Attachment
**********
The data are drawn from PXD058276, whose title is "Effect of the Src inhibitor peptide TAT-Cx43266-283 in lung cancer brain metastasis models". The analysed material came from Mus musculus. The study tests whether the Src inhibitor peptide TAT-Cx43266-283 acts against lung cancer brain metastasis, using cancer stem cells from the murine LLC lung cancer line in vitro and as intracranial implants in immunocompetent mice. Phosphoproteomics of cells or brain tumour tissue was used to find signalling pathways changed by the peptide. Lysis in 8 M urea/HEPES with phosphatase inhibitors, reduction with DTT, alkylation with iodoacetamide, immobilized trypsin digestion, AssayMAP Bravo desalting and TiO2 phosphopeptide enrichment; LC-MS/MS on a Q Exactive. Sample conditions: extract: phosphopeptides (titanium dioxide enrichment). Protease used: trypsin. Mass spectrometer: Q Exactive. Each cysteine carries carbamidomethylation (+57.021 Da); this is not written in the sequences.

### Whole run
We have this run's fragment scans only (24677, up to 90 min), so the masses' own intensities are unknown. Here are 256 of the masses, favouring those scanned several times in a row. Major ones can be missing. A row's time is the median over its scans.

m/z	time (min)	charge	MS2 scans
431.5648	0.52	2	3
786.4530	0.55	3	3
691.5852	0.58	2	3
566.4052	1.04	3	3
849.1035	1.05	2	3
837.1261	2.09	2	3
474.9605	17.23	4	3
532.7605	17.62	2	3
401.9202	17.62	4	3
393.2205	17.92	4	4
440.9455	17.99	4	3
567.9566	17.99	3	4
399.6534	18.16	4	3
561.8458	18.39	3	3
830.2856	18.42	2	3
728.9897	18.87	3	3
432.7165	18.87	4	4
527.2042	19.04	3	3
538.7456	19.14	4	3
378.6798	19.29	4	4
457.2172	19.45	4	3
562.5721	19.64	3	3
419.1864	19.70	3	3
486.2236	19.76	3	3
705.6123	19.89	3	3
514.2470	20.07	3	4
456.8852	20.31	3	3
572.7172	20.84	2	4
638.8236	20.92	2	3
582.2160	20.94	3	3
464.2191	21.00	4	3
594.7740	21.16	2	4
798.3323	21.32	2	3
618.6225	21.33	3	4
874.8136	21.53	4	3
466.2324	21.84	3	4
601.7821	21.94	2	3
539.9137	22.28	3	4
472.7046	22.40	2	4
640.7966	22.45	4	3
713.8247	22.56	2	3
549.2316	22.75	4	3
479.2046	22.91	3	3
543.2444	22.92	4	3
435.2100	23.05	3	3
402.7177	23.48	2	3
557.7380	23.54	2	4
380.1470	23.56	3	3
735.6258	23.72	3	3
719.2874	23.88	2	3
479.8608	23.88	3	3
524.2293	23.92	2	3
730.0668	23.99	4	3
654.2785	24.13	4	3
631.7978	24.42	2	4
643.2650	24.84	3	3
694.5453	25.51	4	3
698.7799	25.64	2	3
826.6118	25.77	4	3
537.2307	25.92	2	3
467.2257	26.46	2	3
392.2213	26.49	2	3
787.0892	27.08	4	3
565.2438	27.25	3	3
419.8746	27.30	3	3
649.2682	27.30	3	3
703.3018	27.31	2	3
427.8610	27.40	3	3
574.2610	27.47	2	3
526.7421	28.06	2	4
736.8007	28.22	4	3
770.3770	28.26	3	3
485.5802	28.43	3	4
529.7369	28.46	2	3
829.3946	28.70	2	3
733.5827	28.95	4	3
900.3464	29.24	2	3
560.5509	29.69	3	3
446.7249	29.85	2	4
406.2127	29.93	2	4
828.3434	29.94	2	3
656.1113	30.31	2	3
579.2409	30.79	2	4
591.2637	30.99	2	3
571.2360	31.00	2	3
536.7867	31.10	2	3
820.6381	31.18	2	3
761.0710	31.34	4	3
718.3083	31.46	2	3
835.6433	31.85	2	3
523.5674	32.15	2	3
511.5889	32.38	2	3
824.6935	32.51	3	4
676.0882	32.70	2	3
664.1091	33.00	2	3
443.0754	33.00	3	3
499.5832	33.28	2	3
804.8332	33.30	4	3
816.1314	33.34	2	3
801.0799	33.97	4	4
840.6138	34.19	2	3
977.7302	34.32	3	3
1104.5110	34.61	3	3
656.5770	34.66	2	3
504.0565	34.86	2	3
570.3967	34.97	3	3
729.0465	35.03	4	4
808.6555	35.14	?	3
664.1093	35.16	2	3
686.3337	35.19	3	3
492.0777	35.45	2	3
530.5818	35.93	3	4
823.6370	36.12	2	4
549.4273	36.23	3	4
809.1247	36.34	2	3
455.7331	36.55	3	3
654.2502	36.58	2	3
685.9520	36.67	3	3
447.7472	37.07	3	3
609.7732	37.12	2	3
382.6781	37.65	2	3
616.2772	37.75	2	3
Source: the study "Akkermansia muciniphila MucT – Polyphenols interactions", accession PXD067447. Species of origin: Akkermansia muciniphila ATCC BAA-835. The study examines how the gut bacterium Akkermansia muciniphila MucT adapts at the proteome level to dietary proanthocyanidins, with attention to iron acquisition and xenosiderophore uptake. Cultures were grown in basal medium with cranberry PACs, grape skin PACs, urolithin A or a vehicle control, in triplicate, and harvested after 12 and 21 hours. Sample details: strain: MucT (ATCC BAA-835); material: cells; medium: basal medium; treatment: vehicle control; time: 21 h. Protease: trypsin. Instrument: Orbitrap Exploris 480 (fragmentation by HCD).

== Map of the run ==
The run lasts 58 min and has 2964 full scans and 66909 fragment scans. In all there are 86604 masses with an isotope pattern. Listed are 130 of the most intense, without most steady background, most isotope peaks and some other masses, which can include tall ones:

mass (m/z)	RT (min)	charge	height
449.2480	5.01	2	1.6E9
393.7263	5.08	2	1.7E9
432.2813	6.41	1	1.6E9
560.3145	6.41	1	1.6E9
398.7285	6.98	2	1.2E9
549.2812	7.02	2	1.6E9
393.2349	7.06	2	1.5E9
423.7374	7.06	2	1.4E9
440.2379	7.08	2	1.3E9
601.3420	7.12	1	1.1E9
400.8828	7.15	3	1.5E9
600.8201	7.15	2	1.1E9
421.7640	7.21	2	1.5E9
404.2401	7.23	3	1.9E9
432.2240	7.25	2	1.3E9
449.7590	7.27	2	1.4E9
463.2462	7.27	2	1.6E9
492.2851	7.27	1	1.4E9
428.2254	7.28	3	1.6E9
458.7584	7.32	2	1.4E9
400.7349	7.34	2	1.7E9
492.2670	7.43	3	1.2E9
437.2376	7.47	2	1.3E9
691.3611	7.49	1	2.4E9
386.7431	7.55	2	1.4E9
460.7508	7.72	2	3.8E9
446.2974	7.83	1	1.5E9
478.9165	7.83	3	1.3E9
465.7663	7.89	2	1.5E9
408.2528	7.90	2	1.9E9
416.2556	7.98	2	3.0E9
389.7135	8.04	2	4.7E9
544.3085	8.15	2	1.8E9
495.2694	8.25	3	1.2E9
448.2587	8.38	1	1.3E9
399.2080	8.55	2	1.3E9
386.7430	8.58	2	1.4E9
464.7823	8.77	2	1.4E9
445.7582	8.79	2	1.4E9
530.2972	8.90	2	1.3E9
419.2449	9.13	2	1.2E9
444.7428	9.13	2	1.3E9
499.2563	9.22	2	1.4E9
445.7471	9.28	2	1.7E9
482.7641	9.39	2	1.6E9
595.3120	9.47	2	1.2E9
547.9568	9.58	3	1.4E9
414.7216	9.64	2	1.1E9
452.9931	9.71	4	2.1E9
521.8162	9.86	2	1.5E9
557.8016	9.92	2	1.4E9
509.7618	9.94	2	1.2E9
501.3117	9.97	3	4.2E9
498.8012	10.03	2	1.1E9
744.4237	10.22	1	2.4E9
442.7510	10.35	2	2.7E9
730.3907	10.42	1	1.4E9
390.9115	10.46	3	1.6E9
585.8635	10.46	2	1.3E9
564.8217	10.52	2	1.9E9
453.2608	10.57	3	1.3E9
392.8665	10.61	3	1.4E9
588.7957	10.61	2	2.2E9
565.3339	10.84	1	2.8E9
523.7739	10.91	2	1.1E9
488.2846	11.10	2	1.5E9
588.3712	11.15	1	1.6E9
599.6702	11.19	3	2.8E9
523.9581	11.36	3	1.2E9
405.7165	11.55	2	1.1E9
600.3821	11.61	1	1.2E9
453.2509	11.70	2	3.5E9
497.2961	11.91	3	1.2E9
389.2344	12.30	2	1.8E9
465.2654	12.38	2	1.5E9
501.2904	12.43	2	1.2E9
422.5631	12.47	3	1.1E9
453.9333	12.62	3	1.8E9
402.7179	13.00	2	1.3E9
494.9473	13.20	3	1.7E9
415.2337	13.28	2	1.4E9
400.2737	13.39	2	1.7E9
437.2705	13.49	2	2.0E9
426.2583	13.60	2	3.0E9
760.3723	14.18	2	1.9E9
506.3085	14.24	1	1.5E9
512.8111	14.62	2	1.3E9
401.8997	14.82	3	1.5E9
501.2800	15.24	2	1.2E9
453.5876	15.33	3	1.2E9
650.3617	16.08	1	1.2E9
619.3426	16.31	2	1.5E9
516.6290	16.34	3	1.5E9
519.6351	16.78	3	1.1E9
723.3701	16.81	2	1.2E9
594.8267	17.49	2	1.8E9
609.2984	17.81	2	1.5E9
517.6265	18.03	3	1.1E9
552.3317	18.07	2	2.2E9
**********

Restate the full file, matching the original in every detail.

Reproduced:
The data are drawn from PXD058276, whose title is "Effect of the Src inhibitor peptide TAT-Cx43266-283 in lung cancer brain metastasis models". The analysed material came from Mus musculus. The study tests whether the Src inhibitor peptide TAT-Cx43266-283 acts against lung cancer brain metastasis, using cancer stem cells from the murine LLC lung cancer line in vitro and as intracranial implants in immunocompetent mice. Phosphoproteomics of cells or brain tumour tissue was used to find signalling pathways changed by the peptide. Lysis in 8 M urea/HEPES with phosphatase inhibitors, reduction with DTT, alkylation with iodoacetamide, immobilized trypsin digestion, AssayMAP Bravo desalting and TiO2 phosphopeptide enrichment; LC-MS/MS on a Q Exactive. Sample conditions: extract: phosphopeptides (titanium dioxide enrichment). Protease used: trypsin. Mass spectrometer: Q Exactive. Each cysteine carries carbamidomethylation (+57.021 Da); this is not written in the sequences.

### Whole run
We have this run's fragment scans only (24677, up to 90 min), so the masses' own intensities are unknown. Here are 256 of the masses, favouring those scanned several times in a row. Major ones can be missing. A row's time is the median over its scans.

m/z	time (min)	charge	MS2 scans
431.5648	0.52	2	3
786.4530	0.55	3	3
691.5852	0.58	2	3
566.4052	1.04	3	3
849.1035	1.05	2	3
837.1261	2.09	2	3
474.9605	17.23	4	3
532.7605	17.62	2	3
401.9202	17.62	4	3
393.2205	17.92	4	4
440.9455	17.99	4	3
567.9566	17.99	3	4
399.6534	18.16	4	3
561.8458	18.39	3	3
830.2856	18.42	2	3
728.9897	18.87	3	3
432.7165	18.87	4	4
527.2042	19.04	3	3
538.7456	19.14	4	3
378.6798	19.29	4	4
457.2172	19.45	4	3
562.5721	19.64	3	3
419.1864	19.70	3	3
486.2236	19.76	3	3
705.6123	19.89	3	3
514.2470	20.07	3	4
456.8852	20.31	3	3
572.7172	20.84	2	4
638.8236	20.92	2	3
582.2160	20.94	3	3
464.2191	21.00	4	3
594.7740	21.16	2	4
798.3323	21.32	2	3
618.6225	21.33	3	4
874.8136	21.53	4	3
466.2324	21.84	3	4
601.7821	21.94	2	3
539.9137	22.28	3	4
472.7046	22.40	2	4
640.7966	22.45	4	3
713.8247	22.56	2	3
549.2316	22.75	4	3
479.2046	22.91	3	3
543.2444	22.92	4	3
435.2100	23.05	3	3
402.7177	23.48	2	3
557.7380	23.54	2	4
380.1470	23.56	3	3
735.6258	23.72	3	3
719.2874	23.88	2	3
479.8608	23.88	3	3
524.2293	23.92	2	3
730.0668	23.99	4	3
654.2785	24.13	4	3
631.7978	24.42	2	4
643.2650	24.84	3	3
694.5453	25.51	4	3
698.7799	25.64	2	3
826.6118	25.77	4	3
537.2307	25.92	2	3
467.2257	26.46	2	3
392.2213	26.49	2	3
787.0892	27.08	4	3
565.2438	27.25	3	3
419.8746	27.30	3	3
649.2682	27.30	3	3
703.3018	27.31	2	3
427.8610	27.40	3	3
574.2610	27.47	2	3
526.7421	28.06	2	4
736.8007	28.22	4	3
770.3770	28.26	3	3
485.5802	28.43	3	4
529.7369	28.46	2	3
829.3946	28.70	2	3
733.5827	28.95	4	3
900.3464	29.24	2	3
560.5509	29.69	3	3
446.7249	29.85	2	4
406.2127	29.93	2	4
828.3434	29.94	2	3
656.1113	30.31	2	3
579.2409	30.79	2	4
591.2637	30.99	2	3
571.2360	31.00	2	3
536.7867	31.10	2	3
820.6381	31.18	2	3
761.0710	31.34	4	3
718.3083	31.46	2	3
835.6433	31.85	2	3
523.5674	32.15	2	3
511.5889	32.38	2	3
824.6935	32.51	3	4
676.0882	32.70	2	3
664.1091	33.00	2	3
443.0754	33.00	3	3
499.5832	33.28	2	3
804.8332	33.30	4	3
816.1314	33.34	2	3
801.0799	33.97	4	4
840.6138	34.19	2	3
977.7302	34.32	3	3
1104.5110	34.61	3	3
656.5770	34.66	2	3
504.0565	34.86	2	3
570.3967	34.97	3	3
729.0465	35.03	4	4
808.6555	35.14	?	3
664.1093	35.16	2	3
686.3337	35.19	3	3
492.0777	35.45	2	3
530.5818	35.93	3	4
823.6370	36.12	2	4
549.4273	36.23	3	4
809.1247	36.34	2	3
455.7331	36.55	3	3
654.2502	36.58	2	3
685.9520	36.67	3	3
447.7472	37.07	3	3
609.7732	37.12	2	3
382.6781	37.65	2	3
616.2772	37.75	2	3
Source: the study "Akkermansia muciniphila MucT – Polyphenols interactions", accession PXD067447. Species of origin: Akkermansia muciniphila ATCC BAA-835. The study examines how the gut bacterium Akkermansia muciniphila MucT adapts at the proteome level to dietary proanthocyanidins, with attention to iron acquisition and xenosiderophore uptake. Cultures were grown in basal medium with cranberry PACs, grape skin PACs, urolithin A or a vehicle control, in triplicate, and harvested after 12 and 21 hours. Sample details: strain: MucT (ATCC BAA-835); material: cells; medium: basal medium; treatment: vehicle control; time: 21 h. Protease: trypsin. Instrument: Orbitrap Exploris 480 (fragmentation by HCD).

== Map of the run ==
The run lasts 58 min and has 2964 full scans and 66909 fragment scans. In all there are 86604 masses with an isotope pattern. Listed are 130 of the most intense, without most steady background, most isotope peaks and some other masses, which can include tall ones:

mass (m/z)	RT (min)	charge	height
449.2480	5.01	2	1.6E9
393.7263	5.08	2	1.7E9
432.2813	6.41	1	1.6E9
560.3145	6.41	1	1.6E9
398.7285	6.98	2	1.2E9
549.2812	7.02	2	1.6E9
393.2349	7.06	2	1.5E9
423.7374	7.06	2	1.4E9
440.2379	7.08	2	1.3E9
601.3420	7.12	1	1.1E9
400.8828	7.15	3	1.5E9
600.8201	7.15	2	1.1E9
421.7640	7.21	2	1.5E9
404.2401	7.23	3	1.9E9
432.2240	7.25	2	1.3E9
449.7590	7.27	2	1.4E9
463.2462	7.27	2	1.6E9
492.2851	7.27	1	1.4E9
428.2254	7.28	3	1.6E9
458.7584	7.32	2	1.4E9
400.7349	7.34	2	1.7E9
492.2670	7.43	3	1.2E9
437.2376	7.47	2	1.3E9
691.3611	7.49	1	2.4E9
386.7431	7.55	2	1.4E9
460.7508	7.72	2	3.8E9
446.2974	7.83	1	1.5E9
478.9165	7.83	3	1.3E9
465.7663	7.89	2	1.5E9
408.2528	7.90	2	1.9E9
416.2556	7.98	2	3.0E9
389.7135	8.04	2	4.7E9
544.3085	8.15	2	1.8E9
495.2694	8.25	3	1.2E9
448.2587	8.38	1	1.3E9
399.2080	8.55	2	1.3E9
386.7430	8.58	2	1.4E9
464.7823	8.77	2	1.4E9
445.7582	8.79	2	1.4E9
530.2972	8.90	2	1.3E9
419.2449	9.13	2	1.2E9
444.7428	9.13	2	1.3E9
499.2563	9.22	2	1.4E9
445.7471	9.28	2	1.7E9
482.7641	9.39	2	1.6E9
595.3120	9.47	2	1.2E9
547.9568	9.58	3	1.4E9
414.7216	9.64	2	1.1E9
452.9931	9.71	4	2.1E9
521.8162	9.86	2	1.5E9
557.8016	9.92	2	1.4E9
509.7618	9.94	2	1.2E9
501.3117	9.97	3	4.2E9
498.8012	10.03	2	1.1E9
744.4237	10.22	1	2.4E9
442.7510	10.35	2	2.7E9
730.3907	10.42	1	1.4E9
390.9115	10.46	3	1.6E9
585.8635	10.46	2	1.3E9
564.8217	10.52	2	1.9E9
453.2608	10.57	3	1.3E9
392.8665	10.61	3	1.4E9
588.7957	10.61	2	2.2E9
565.3339	10.84	1	2.8E9
523.7739	10.91	2	1.1E9
488.2846	11.10	2	1.5E9
588.3712	11.15	1	1.6E9
599.6702	11.19	3	2.8E9
523.9581	11.36	3	1.2E9
405.7165	11.55	2	1.1E9
600.3821	11.61	1	1.2E9
453.2509	11.70	2	3.5E9
497.2961	11.91	3	1.2E9
389.2344	12.30	2	1.8E9
465.2654	12.38	2	1.5E9
501.2904	12.43	2	1.2E9
422.5631	12.47	3	1.1E9
453.9333	12.62	3	1.8E9
402.7179	13.00	2	1.3E9
494.9473	13.20	3	1.7E9
415.2337	13.28	2	1.4E9
400.2737	13.39	2	1.7E9
437.2705	13.49	2	2.0E9
426.2583	13.60	2	3.0E9
760.3723	14.18	2	1.9E9
506.3085	14.24	1	1.5E9
512.8111	14.62	2	1.3E9
401.8997	14.82	3	1.5E9
501.2800	15.24	2	1.2E9
453.5876	15.33	3	1.2E9
650.3617	16.08	1	1.2E9
619.3426	16.31	2	1.5E9
516.6290	16.34	3	1.5E9
519.6351	16.78	3	1.1E9
723.3701	16.81	2	1.2E9
594.8267	17.49	2	1.8E9
609.2984	17.81	2	1.5E9
517.6265	18.03	3	1.1E9
552.3317	18.07	2	2.2E9